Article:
Legislative Scrutiny: Coroners and Justice Bill - Human Rights Joint Committee Contents

Memorandum submitted by HM Deputy Coroner, Selena Lynch

  I understand that the Joint Committee on Human Rights is considering the compatibility of the Coroners and Justice Bill with the UK's human rights obligations, and that submissions should be sent to you.

  I have worked in the coronial service since 1990, first as an Assistant Deputy Coroner, then as a full time Coroner for Inner South London between 1997 and 2005 and since then as a Deputy and Assistant Deputy in several districts: the Royal Household, Oxfordshire, Inner South London, South London and North London. My background is in the law, as a solicitor then later a barrister specialising in criminal work.

  I am concerned that the Bill as drafted will restrict the ability of the inquest to discharge the State's obligations under Article 2 of the European Convention on Human Rights (ECHR). This may render some aspects of the Bill incompatible with Convention rights, and lead to arguments for public inquiries in some cases.

  Article 2 ECHR imposes duties on the State. First, a substantive obligation not to take life without justification, and to establish a framework of laws, precautions, procedures and means of enforcement which will protect life. Second, a procedural obligation to initiate an effective public investigation by an independent official body into any death occurring in circumstances in which it appears that the substantive obligation has been, or may have been violated; and it appears that agents of the state are or may be in some way implicated.

  Both these obligations trigger the need for the state to conduct an investigation of some sort following a death or near death.

  Inquests do not deal with cases of near death, and there is current debate about the way in which the State can fulfil its obligation in this regard. As far as I know, there has been no consideration of the use of the reformed coronial jurisdiction for such cases.

  In cases of death, the inquest will usually be the way in which the state discharges its duty to investigate (see R(Middleton) v West Somerset Coroner [2004] UKHL 10 [2004] 2 All ER 465). Whilst the nature of the investigation will vary according to the circumstances, it must always be independent.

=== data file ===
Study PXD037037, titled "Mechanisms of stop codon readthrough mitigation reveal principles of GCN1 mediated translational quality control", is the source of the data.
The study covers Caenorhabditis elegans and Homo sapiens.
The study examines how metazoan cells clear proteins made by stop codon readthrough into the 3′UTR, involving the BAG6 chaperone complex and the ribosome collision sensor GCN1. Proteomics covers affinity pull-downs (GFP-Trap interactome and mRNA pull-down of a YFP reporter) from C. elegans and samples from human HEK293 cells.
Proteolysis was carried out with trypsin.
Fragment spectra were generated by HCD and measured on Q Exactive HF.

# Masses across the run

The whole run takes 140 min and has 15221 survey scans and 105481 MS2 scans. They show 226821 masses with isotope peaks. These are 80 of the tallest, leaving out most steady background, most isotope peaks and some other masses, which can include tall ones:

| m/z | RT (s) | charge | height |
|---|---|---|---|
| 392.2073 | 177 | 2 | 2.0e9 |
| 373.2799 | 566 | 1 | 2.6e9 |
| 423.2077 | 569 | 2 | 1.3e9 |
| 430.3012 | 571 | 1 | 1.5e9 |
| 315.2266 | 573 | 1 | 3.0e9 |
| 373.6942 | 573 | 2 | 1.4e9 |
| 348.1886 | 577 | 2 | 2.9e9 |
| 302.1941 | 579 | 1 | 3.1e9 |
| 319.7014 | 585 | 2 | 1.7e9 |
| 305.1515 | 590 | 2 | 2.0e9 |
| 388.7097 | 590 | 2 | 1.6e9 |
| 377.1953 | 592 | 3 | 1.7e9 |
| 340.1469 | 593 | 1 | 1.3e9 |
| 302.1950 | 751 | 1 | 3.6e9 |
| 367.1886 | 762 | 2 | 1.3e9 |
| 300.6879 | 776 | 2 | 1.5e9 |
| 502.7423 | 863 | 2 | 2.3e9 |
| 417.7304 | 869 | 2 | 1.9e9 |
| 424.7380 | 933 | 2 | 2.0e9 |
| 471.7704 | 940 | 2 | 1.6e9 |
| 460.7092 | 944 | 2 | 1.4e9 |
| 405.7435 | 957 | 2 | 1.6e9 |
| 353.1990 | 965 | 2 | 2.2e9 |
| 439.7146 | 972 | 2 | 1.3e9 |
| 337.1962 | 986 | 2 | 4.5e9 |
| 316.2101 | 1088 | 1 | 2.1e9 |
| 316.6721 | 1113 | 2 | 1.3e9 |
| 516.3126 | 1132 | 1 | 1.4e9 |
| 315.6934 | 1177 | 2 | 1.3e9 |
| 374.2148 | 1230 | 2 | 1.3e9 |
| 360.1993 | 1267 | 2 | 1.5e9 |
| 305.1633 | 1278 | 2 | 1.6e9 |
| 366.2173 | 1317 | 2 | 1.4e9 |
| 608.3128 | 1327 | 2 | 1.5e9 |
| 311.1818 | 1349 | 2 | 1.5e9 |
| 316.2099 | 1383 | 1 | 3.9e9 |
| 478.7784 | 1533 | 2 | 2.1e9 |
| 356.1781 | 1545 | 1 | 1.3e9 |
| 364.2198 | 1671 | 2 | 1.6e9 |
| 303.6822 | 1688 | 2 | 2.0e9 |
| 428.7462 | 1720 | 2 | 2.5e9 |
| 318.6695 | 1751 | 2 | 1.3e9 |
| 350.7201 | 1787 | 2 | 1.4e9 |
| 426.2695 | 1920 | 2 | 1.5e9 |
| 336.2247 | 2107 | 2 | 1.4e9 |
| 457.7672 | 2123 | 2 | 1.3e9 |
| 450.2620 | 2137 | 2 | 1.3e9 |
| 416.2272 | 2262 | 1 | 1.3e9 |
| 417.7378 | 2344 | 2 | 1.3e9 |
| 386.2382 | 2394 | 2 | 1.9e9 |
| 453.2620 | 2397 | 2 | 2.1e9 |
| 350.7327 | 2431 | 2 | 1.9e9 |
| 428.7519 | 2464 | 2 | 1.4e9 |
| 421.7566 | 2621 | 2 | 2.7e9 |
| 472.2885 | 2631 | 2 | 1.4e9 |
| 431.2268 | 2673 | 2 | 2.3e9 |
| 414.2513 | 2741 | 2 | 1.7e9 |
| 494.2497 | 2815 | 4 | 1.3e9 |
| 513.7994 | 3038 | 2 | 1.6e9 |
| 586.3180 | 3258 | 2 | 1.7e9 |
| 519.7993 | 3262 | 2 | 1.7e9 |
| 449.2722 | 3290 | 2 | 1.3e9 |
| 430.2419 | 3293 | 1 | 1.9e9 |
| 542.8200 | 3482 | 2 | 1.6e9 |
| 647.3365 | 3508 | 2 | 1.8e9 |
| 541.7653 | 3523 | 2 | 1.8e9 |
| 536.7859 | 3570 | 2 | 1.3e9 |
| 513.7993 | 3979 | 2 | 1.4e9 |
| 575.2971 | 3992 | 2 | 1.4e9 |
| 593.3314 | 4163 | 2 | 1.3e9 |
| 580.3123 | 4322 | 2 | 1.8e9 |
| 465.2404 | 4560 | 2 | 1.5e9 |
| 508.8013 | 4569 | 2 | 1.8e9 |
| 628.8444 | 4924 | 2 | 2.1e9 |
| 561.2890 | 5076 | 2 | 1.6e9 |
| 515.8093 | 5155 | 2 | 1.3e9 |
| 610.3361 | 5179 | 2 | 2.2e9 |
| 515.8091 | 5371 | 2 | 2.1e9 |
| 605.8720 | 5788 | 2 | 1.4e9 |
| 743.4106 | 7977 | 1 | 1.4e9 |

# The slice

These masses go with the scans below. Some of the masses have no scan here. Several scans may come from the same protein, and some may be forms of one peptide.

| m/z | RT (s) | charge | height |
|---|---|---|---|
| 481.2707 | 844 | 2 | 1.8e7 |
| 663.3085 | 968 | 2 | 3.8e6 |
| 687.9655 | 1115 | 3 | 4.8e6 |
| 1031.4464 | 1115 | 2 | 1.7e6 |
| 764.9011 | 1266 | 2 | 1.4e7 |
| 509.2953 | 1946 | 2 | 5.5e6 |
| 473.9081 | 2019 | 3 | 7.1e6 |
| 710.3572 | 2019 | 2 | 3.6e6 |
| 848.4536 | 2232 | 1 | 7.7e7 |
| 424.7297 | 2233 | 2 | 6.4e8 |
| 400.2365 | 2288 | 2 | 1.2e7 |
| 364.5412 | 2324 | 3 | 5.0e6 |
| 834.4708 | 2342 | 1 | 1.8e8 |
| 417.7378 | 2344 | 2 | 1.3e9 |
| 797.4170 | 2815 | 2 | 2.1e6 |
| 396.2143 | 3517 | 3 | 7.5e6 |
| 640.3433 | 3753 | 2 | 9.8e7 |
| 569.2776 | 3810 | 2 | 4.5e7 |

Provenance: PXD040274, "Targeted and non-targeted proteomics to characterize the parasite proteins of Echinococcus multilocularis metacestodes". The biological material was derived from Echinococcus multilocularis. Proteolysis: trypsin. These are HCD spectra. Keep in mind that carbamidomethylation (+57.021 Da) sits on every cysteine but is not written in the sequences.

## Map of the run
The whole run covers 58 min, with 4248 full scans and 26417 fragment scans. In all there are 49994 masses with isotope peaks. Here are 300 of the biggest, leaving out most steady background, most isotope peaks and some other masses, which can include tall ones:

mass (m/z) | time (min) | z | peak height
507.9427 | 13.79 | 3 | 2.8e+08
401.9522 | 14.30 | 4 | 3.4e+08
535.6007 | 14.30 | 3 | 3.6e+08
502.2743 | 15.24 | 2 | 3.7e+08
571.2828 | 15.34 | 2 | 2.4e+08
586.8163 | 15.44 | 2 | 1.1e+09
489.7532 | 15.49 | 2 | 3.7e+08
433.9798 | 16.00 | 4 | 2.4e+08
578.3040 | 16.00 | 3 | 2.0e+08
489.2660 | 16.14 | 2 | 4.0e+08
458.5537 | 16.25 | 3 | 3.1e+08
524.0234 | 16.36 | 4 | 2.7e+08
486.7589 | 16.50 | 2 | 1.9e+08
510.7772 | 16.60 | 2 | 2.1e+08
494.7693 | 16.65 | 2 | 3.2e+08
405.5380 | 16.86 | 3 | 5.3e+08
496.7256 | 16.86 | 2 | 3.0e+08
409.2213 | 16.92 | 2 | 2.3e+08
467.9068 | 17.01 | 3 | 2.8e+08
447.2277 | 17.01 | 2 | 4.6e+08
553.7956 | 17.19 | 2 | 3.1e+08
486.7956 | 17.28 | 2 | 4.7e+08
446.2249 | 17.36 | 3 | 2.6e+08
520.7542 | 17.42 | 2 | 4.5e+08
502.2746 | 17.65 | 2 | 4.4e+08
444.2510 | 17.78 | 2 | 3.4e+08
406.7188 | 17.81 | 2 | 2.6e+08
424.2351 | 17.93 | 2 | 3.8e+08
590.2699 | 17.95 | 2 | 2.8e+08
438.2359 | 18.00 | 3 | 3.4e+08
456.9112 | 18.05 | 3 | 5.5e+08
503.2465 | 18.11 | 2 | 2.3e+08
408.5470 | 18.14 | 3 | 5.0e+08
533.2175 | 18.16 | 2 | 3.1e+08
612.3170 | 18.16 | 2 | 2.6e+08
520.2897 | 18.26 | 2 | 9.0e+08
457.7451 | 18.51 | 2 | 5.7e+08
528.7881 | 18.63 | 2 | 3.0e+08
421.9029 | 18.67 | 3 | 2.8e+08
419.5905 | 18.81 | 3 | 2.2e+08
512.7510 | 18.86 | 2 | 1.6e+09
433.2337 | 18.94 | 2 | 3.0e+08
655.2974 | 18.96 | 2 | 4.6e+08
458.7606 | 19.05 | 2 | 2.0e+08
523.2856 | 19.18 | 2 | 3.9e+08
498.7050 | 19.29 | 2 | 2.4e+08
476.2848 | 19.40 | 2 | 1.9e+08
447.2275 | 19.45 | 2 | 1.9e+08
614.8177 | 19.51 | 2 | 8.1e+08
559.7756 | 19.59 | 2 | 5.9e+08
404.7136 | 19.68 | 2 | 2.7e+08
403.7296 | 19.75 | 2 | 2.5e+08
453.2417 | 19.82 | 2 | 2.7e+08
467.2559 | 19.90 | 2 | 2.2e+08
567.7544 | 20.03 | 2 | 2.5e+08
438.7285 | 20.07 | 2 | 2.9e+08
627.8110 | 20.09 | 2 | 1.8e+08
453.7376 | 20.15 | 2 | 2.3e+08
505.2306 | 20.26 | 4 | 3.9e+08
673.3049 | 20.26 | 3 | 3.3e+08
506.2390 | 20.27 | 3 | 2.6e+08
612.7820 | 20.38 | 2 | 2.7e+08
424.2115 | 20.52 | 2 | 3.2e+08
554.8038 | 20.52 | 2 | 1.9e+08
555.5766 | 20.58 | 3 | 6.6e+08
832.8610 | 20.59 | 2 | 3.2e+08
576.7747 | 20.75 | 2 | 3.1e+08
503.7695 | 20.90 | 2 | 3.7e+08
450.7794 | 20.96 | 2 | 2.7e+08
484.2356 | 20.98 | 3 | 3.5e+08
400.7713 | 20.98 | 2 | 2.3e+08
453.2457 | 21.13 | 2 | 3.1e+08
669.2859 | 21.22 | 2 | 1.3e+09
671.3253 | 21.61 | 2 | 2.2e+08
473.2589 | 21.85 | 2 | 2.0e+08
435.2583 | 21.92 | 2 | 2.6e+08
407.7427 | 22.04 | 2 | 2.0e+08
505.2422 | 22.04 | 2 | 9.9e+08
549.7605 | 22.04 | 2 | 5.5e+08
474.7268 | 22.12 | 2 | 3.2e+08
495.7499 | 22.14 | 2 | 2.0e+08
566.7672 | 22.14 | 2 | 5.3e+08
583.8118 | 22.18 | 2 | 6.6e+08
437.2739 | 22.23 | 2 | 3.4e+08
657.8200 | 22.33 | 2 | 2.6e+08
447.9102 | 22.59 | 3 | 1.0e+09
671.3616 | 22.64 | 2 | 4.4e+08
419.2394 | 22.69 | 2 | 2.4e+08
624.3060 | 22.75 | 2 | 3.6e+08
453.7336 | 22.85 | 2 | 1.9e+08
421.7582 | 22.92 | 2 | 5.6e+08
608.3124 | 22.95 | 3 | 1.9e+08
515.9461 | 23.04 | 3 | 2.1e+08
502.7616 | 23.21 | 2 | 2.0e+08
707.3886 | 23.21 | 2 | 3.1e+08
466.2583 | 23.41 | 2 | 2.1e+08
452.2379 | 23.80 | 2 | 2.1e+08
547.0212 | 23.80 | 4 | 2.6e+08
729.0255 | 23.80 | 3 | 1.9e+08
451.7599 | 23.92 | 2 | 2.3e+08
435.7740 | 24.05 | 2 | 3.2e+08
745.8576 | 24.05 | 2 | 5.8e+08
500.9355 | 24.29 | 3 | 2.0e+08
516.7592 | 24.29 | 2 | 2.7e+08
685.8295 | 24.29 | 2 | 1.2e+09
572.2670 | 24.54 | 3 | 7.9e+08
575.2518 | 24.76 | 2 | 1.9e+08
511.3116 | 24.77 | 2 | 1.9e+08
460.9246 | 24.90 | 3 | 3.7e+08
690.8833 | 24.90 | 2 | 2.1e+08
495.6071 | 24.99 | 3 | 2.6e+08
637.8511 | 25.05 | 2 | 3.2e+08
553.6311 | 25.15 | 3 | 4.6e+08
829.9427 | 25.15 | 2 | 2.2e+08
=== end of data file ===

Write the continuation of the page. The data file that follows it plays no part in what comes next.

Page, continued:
The Bill provides for the apparent strengthening of the relationship between Coroner and local authority and a medical examiner system. These provisions may be seen to undermine the independence of the Coroner.


  An independent investigation requires independent evidence-gathering. Regrettably, the Bill makes no proper mention of the resources and nature of the Coroner's investigation. Clause 23 provides that the local authority "must secure the provision of whatever officers and other staff are needed by the coroners for that area to carry out their functions". This could be perceived as lacking independence, as coroners are often required to consider the actions or inactions of local authority employees and departments. In those areas where the police are willing and able to continue providing officers, independence remains an issue in cases involving the police.

  The perception of a lack of independence is perhaps made worse by the provision that salaries and terms of office for the Coroner are to be a matter of agreement between the Coroner and the local authority (Schedule 3, Part 4).


  The medical examiner is to be appointed and monitored by the very agency that he/she is being asked to assess, and the prohibition against interference contained in c.18(5) will not adequately serve to avoid the risk or appearance of a lack of independence.

February 2009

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